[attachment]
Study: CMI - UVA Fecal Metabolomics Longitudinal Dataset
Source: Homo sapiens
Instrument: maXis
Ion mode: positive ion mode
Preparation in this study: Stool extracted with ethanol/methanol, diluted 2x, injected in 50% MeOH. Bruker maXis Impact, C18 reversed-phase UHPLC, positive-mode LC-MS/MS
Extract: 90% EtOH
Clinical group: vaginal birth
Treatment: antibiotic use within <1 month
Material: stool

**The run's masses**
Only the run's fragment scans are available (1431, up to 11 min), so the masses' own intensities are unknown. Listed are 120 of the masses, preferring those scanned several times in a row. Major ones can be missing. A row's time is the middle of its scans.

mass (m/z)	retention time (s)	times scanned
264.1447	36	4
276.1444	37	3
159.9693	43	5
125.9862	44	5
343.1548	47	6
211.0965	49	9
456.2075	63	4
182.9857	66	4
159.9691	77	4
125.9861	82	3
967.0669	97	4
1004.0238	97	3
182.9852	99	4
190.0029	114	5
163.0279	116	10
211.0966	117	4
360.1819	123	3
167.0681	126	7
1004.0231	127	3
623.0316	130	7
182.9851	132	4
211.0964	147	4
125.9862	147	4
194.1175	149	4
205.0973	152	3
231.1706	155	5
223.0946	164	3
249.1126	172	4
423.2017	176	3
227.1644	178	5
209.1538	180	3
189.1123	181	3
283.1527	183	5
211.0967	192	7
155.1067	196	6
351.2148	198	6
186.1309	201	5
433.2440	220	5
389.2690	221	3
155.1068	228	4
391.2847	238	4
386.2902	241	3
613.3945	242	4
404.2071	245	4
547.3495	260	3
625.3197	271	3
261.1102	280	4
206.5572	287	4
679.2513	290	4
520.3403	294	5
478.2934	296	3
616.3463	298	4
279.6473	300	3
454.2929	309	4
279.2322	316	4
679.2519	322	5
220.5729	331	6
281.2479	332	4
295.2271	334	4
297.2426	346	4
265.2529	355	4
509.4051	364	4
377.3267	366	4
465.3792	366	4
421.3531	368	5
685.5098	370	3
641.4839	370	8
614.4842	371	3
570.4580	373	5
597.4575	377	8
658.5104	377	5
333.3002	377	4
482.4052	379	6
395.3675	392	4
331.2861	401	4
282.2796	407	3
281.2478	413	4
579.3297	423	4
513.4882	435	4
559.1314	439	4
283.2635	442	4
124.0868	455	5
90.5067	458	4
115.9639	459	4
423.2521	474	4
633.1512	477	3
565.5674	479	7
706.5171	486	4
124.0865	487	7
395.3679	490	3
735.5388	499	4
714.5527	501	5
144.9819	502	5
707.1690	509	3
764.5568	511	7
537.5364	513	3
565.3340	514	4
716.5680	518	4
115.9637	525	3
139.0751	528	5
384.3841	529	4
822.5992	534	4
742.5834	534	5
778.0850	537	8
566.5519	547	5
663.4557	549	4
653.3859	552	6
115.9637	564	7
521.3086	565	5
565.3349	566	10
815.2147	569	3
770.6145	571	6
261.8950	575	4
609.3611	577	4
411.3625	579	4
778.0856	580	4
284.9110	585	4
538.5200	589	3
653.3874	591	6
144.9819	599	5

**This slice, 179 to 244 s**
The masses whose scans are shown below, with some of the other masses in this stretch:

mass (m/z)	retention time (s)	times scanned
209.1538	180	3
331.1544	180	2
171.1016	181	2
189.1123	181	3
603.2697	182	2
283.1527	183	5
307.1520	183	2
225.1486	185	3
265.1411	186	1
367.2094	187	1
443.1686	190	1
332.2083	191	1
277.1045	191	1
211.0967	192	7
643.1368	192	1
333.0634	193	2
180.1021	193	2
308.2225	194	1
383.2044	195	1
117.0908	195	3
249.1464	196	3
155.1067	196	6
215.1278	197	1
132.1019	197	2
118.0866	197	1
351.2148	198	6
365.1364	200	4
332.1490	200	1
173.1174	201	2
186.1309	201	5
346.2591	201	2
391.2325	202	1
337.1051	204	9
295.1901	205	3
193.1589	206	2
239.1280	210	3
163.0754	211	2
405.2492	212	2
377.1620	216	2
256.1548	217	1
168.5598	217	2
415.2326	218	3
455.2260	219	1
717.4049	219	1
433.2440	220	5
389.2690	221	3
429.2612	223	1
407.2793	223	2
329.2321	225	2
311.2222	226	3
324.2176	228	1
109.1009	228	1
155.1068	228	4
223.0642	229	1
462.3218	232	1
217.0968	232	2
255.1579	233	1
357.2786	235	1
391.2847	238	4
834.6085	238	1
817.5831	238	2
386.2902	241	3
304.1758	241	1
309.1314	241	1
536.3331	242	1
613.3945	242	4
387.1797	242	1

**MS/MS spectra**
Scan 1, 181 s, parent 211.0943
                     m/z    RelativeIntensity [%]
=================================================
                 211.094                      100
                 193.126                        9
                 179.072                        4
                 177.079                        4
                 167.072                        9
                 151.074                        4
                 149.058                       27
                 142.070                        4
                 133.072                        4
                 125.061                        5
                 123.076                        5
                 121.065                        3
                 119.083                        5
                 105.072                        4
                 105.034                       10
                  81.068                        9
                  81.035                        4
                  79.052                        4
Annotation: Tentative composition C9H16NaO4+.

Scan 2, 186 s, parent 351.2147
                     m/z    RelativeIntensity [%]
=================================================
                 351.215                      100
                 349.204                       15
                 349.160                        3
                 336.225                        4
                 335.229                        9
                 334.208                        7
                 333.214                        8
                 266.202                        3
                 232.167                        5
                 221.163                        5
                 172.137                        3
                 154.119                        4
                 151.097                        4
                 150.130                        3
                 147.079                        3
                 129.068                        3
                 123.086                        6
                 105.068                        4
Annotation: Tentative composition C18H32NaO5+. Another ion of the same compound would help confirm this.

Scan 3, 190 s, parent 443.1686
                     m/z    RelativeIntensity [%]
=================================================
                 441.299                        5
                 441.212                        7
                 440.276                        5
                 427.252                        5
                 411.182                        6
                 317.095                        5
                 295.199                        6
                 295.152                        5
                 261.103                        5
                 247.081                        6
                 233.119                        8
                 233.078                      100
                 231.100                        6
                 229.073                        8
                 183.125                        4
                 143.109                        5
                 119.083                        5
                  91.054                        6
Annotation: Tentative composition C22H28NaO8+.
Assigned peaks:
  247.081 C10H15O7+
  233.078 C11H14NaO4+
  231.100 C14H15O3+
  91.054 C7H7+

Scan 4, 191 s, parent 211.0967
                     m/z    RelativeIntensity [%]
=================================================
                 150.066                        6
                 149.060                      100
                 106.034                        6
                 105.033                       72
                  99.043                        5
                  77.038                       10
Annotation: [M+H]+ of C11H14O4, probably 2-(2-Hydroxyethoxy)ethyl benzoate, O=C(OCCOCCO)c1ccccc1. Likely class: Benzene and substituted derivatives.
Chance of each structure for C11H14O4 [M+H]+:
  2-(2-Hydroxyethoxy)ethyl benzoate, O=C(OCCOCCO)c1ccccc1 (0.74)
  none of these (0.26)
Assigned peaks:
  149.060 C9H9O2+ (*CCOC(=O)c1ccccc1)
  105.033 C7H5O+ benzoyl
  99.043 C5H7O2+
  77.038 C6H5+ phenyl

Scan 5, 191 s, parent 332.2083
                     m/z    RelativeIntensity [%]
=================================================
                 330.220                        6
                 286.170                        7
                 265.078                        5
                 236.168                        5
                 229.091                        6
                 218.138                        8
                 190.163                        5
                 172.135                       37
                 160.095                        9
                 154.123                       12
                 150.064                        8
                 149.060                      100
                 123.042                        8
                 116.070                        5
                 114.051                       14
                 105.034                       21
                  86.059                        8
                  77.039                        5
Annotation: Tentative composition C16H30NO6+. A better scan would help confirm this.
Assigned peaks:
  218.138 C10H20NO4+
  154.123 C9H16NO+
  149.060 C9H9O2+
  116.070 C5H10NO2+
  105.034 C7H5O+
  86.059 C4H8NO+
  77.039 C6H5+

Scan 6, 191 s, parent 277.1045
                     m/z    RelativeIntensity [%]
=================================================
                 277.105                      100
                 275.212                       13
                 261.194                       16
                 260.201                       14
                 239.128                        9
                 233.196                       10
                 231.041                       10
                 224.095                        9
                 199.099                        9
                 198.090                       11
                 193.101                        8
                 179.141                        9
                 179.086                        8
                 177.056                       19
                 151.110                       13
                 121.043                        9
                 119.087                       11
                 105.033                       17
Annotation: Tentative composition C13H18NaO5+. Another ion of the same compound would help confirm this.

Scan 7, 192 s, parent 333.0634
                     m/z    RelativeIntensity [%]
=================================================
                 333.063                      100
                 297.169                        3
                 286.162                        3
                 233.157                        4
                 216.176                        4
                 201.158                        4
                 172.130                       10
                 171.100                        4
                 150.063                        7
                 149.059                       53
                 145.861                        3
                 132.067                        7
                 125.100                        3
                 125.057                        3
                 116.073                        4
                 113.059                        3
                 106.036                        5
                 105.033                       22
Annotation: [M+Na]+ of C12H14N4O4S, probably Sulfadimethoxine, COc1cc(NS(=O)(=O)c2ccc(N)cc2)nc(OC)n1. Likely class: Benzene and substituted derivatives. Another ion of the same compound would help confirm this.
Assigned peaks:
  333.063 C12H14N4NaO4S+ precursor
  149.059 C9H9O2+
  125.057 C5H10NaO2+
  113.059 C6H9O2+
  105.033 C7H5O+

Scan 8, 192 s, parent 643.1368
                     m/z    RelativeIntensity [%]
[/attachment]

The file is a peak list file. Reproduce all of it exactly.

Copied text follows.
Study: CMI - UVA Fecal Metabolomics Longitudinal Dataset
Source: Homo sapiens
Instrument: maXis
Ion mode: positive ion mode
Preparation in this study: Stool extracted with ethanol/methanol, diluted 2x, injected in 50% MeOH. Bruker maXis Impact, C18 reversed-phase UHPLC, positive-mode LC-MS/MS
Extract: 90% EtOH
Clinical group: vaginal birth
Treatment: antibiotic use within <1 month
Material: stool

**The run's masses**
Only the run's fragment scans are available (1431, up to 11 min), so the masses' own intensities are unknown. Listed are 120 of the masses, preferring those scanned several times in a row. Major ones can be missing. A row's time is the middle of its scans.

mass (m/z)	retention time (s)	times scanned
264.1447	36	4
276.1444	37	3
159.9693	43	5
125.9862	44	5
343.1548	47	6
211.0965	49	9
456.2075	63	4
182.9857	66	4
159.9691	77	4
125.9861	82	3
967.0669	97	4
1004.0238	97	3
182.9852	99	4
190.0029	114	5
163.0279	116	10
211.0966	117	4
360.1819	123	3
167.0681	126	7
1004.0231	127	3
623.0316	130	7
182.9851	132	4
211.0964	147	4
125.9862	147	4
194.1175	149	4
205.0973	152	3
231.1706	155	5
223.0946	164	3
249.1126	172	4
423.2017	176	3
227.1644	178	5
209.1538	180	3
189.1123	181	3
283.1527	183	5
211.0967	192	7
155.1067	196	6
351.2148	198	6
186.1309	201	5
433.2440	220	5
389.2690	221	3
155.1068	228	4
391.2847	238	4
386.2902	241	3
613.3945	242	4
404.2071	245	4
547.3495	260	3
625.3197	271	3
261.1102	280	4
206.5572	287	4
679.2513	290	4
520.3403	294	5
478.2934	296	3
616.3463	298	4
279.6473	300	3
454.2929	309	4
279.2322	316	4
679.2519	322	5
220.5729	331	6
281.2479	332	4
295.2271	334	4
297.2426	346	4
265.2529	355	4
509.4051	364	4
377.3267	366	4
465.3792	366	4
421.3531	368	5
685.5098	370	3
641.4839	370	8
614.4842	371	3
570.4580	373	5
597.4575	377	8
658.5104	377	5
333.3002	377	4
482.4052	379	6
395.3675	392	4
331.2861	401	4
282.2796	407	3
281.2478	413	4
579.3297	423	4
513.4882	435	4
559.1314	439	4
283.2635	442	4
124.0868	455	5
90.5067	458	4
115.9639	459	4
423.2521	474	4
633.1512	477	3
565.5674	479	7
706.5171	486	4
124.0865	487	7
395.3679	490	3
735.5388	499	4
714.5527	501	5
144.9819	502	5
707.1690	509	3
764.5568	511	7
537.5364	513	3
565.3340	514	4
716.5680	518	4
115.9637	525	3
139.0751	528	5
384.3841	529	4
822.5992	534	4
742.5834	534	5
778.0850	537	8
566.5519	547	5
663.4557	549	4
653.3859	552	6
115.9637	564	7
521.3086	565	5
565.3349	566	10
815.2147	569	3
770.6145	571	6
261.8950	575	4
609.3611	577	4
411.3625	579	4
778.0856	580	4
284.9110	585	4
538.5200	589	3
653.3874	591	6
144.9819	599	5

**This slice, 179 to 244 s**
The masses whose scans are shown below, with some of the other masses in this stretch:

mass (m/z)	retention time (s)	times scanned
209.1538	180	3
331.1544	180	2
171.1016	181	2
189.1123	181	3
603.2697	182	2
283.1527	183	5
307.1520	183	2
225.1486	185	3
265.1411	186	1
367.2094	187	1
443.1686	190	1
332.2083	191	1
277.1045	191	1
211.0967	192	7
643.1368	192	1
333.0634	193	2
180.1021	193	2
308.2225	194	1
383.2044	195	1
117.0908	195	3
249.1464	196	3
155.1067	196	6
215.1278	197	1
132.1019	197	2
118.0866	197	1
351.2148	198	6
365.1364	200	4
332.1490	200	1
173.1174	201	2
186.1309	201	5
346.2591	201	2
391.2325	202	1
337.1051	204	9
295.1901	205	3
193.1589	206	2
239.1280	210	3
163.0754	211	2
405.2492	212	2
377.1620	216	2
256.1548	217	1
168.5598	217	2
415.2326	218	3
455.2260	219	1
717.4049	219	1
433.2440	220	5
389.2690	221	3
429.2612	223	1
407.2793	223	2
329.2321	225	2
311.2222	226	3
324.2176	228	1
109.1009	228	1
155.1068	228	4
223.0642	229	1
462.3218	232	1
217.0968	232	2
255.1579	233	1
357.2786	235	1
391.2847	238	4
834.6085	238	1
817.5831	238	2
386.2902	241	3
304.1758	241	1
309.1314	241	1
536.3331	242	1
613.3945	242	4
387.1797	242	1

**MS/MS spectra**
Scan 1, 181 s, parent 211.0943
                     m/z    RelativeIntensity [%]
=================================================
                 211.094                      100
                 193.126                        9
                 179.072                        4
                 177.079                        4
                 167.072                        9
                 151.074                        4
                 149.058                       27
                 142.070                        4
                 133.072                        4
                 125.061                        5
                 123.076                        5
                 121.065                        3
                 119.083                        5
                 105.072                        4
                 105.034                       10
                  81.068                        9
                  81.035                        4
                  79.052                        4
Annotation: Tentative composition C9H16NaO4+.

Scan 2, 186 s, parent 351.2147
                     m/z    RelativeIntensity [%]
=================================================
                 351.215                      100
                 349.204                       15
                 349.160                        3
                 336.225                        4
                 335.229                        9
                 334.208                        7
                 333.214                        8
                 266.202                        3
                 232.167                        5
                 221.163                        5
                 172.137                        3
                 154.119                        4
                 151.097                        4
                 150.130                        3
                 147.079                        3
                 129.068                        3
                 123.086                        6
                 105.068                        4
Annotation: Tentative composition C18H32NaO5+. Another ion of the same compound would help confirm this.

Scan 3, 190 s, parent 443.1686
                     m/z    RelativeIntensity [%]
=================================================
                 441.299                        5
                 441.212                        7
                 440.276                        5
                 427.252                        5
                 411.182                        6
                 317.095                        5
                 295.199                        6
                 295.152                        5
                 261.103                        5
                 247.081                        6
                 233.119                        8
                 233.078                      100
                 231.100                        6
                 229.073                        8
                 183.125                        4
                 143.109                        5
                 119.083                        5
                  91.054                        6
Annotation: Tentative composition C22H28NaO8+.
Assigned peaks:
  247.081 C10H15O7+
  233.078 C11H14NaO4+
  231.100 C14H15O3+
  91.054 C7H7+

Scan 4, 191 s, parent 211.0967
                     m/z    RelativeIntensity [%]
=================================================
                 150.066                        6
                 149.060                      100
                 106.034                        6
                 105.033                       72
                  99.043                        5
                  77.038                       10
Annotation: [M+H]+ of C11H14O4, probably 2-(2-Hydroxyethoxy)ethyl benzoate, O=C(OCCOCCO)c1ccccc1. Likely class: Benzene and substituted derivatives.
Chance of each structure for C11H14O4 [M+H]+:
  2-(2-Hydroxyethoxy)ethyl benzoate, O=C(OCCOCCO)c1ccccc1 (0.74)
  none of these (0.26)
Assigned peaks:
  149.060 C9H9O2+ (*CCOC(=O)c1ccccc1)
  105.033 C7H5O+ benzoyl
  99.043 C5H7O2+
  77.038 C6H5+ phenyl

Scan 5, 191 s, parent 332.2083
                     m/z    RelativeIntensity [%]
=================================================
                 330.220                        6
                 286.170                        7
                 265.078                        5
                 236.168                        5
                 229.091                        6
                 218.138                        8
                 190.163                        5
                 172.135                       37
                 160.095                        9
                 154.123                       12
                 150.064                        8
                 149.060                      100
                 123.042                        8
                 116.070                        5
                 114.051                       14
                 105.034                       21
                  86.059                        8
                  77.039                        5
Annotation: Tentative composition C16H30NO6+. A better scan would help confirm this.
Assigned peaks:
  218.138 C10H20NO4+
  154.123 C9H16NO+
  149.060 C9H9O2+
  116.070 C5H10NO2+
  105.034 C7H5O+
  86.059 C4H8NO+
  77.039 C6H5+

Scan 6, 191 s, parent 277.1045
                     m/z    RelativeIntensity [%]
=================================================
                 277.105                      100
                 275.212                       13
                 261.194                       16
                 260.201                       14
                 239.128                        9
                 233.196                       10
                 231.041                       10
                 224.095                        9
                 199.099                        9
                 198.090                       11
                 193.101                        8
                 179.141                        9
                 179.086                        8
                 177.056                       19
                 151.110                       13
                 121.043                        9
                 119.087                       11
                 105.033                       17
Annotation: Tentative composition C13H18NaO5+. Another ion of the same compound would help confirm this.

Scan 7, 192 s, parent 333.0634
                     m/z    RelativeIntensity [%]
=================================================
                 333.063                      100
                 297.169                        3
                 286.162                        3
                 233.157                        4
                 216.176                        4
                 201.158                        4
                 172.130                       10
                 171.100                        4
                 150.063                        7
                 149.059                       53
                 145.861                        3
                 132.067                        7
                 125.100                        3
                 125.057                        3
                 116.073                        4
                 113.059                        3
                 106.036                        5
                 105.033                       22
Annotation: [M+Na]+ of C12H14N4O4S, probably Sulfadimethoxine, COc1cc(NS(=O)(=O)c2ccc(N)cc2)nc(OC)n1. Likely class: Benzene and substituted derivatives. Another ion of the same compound would help confirm this.
Assigned peaks:
  333.063 C12H14N4NaO4S+ precursor
  149.059 C9H9O2+
  125.057 C5H10NaO2+
  113.059 C6H9O2+
  105.033 C7H5O+

Scan 8, 192 s, parent 643.1368
                     m/z    RelativeIntensity [%]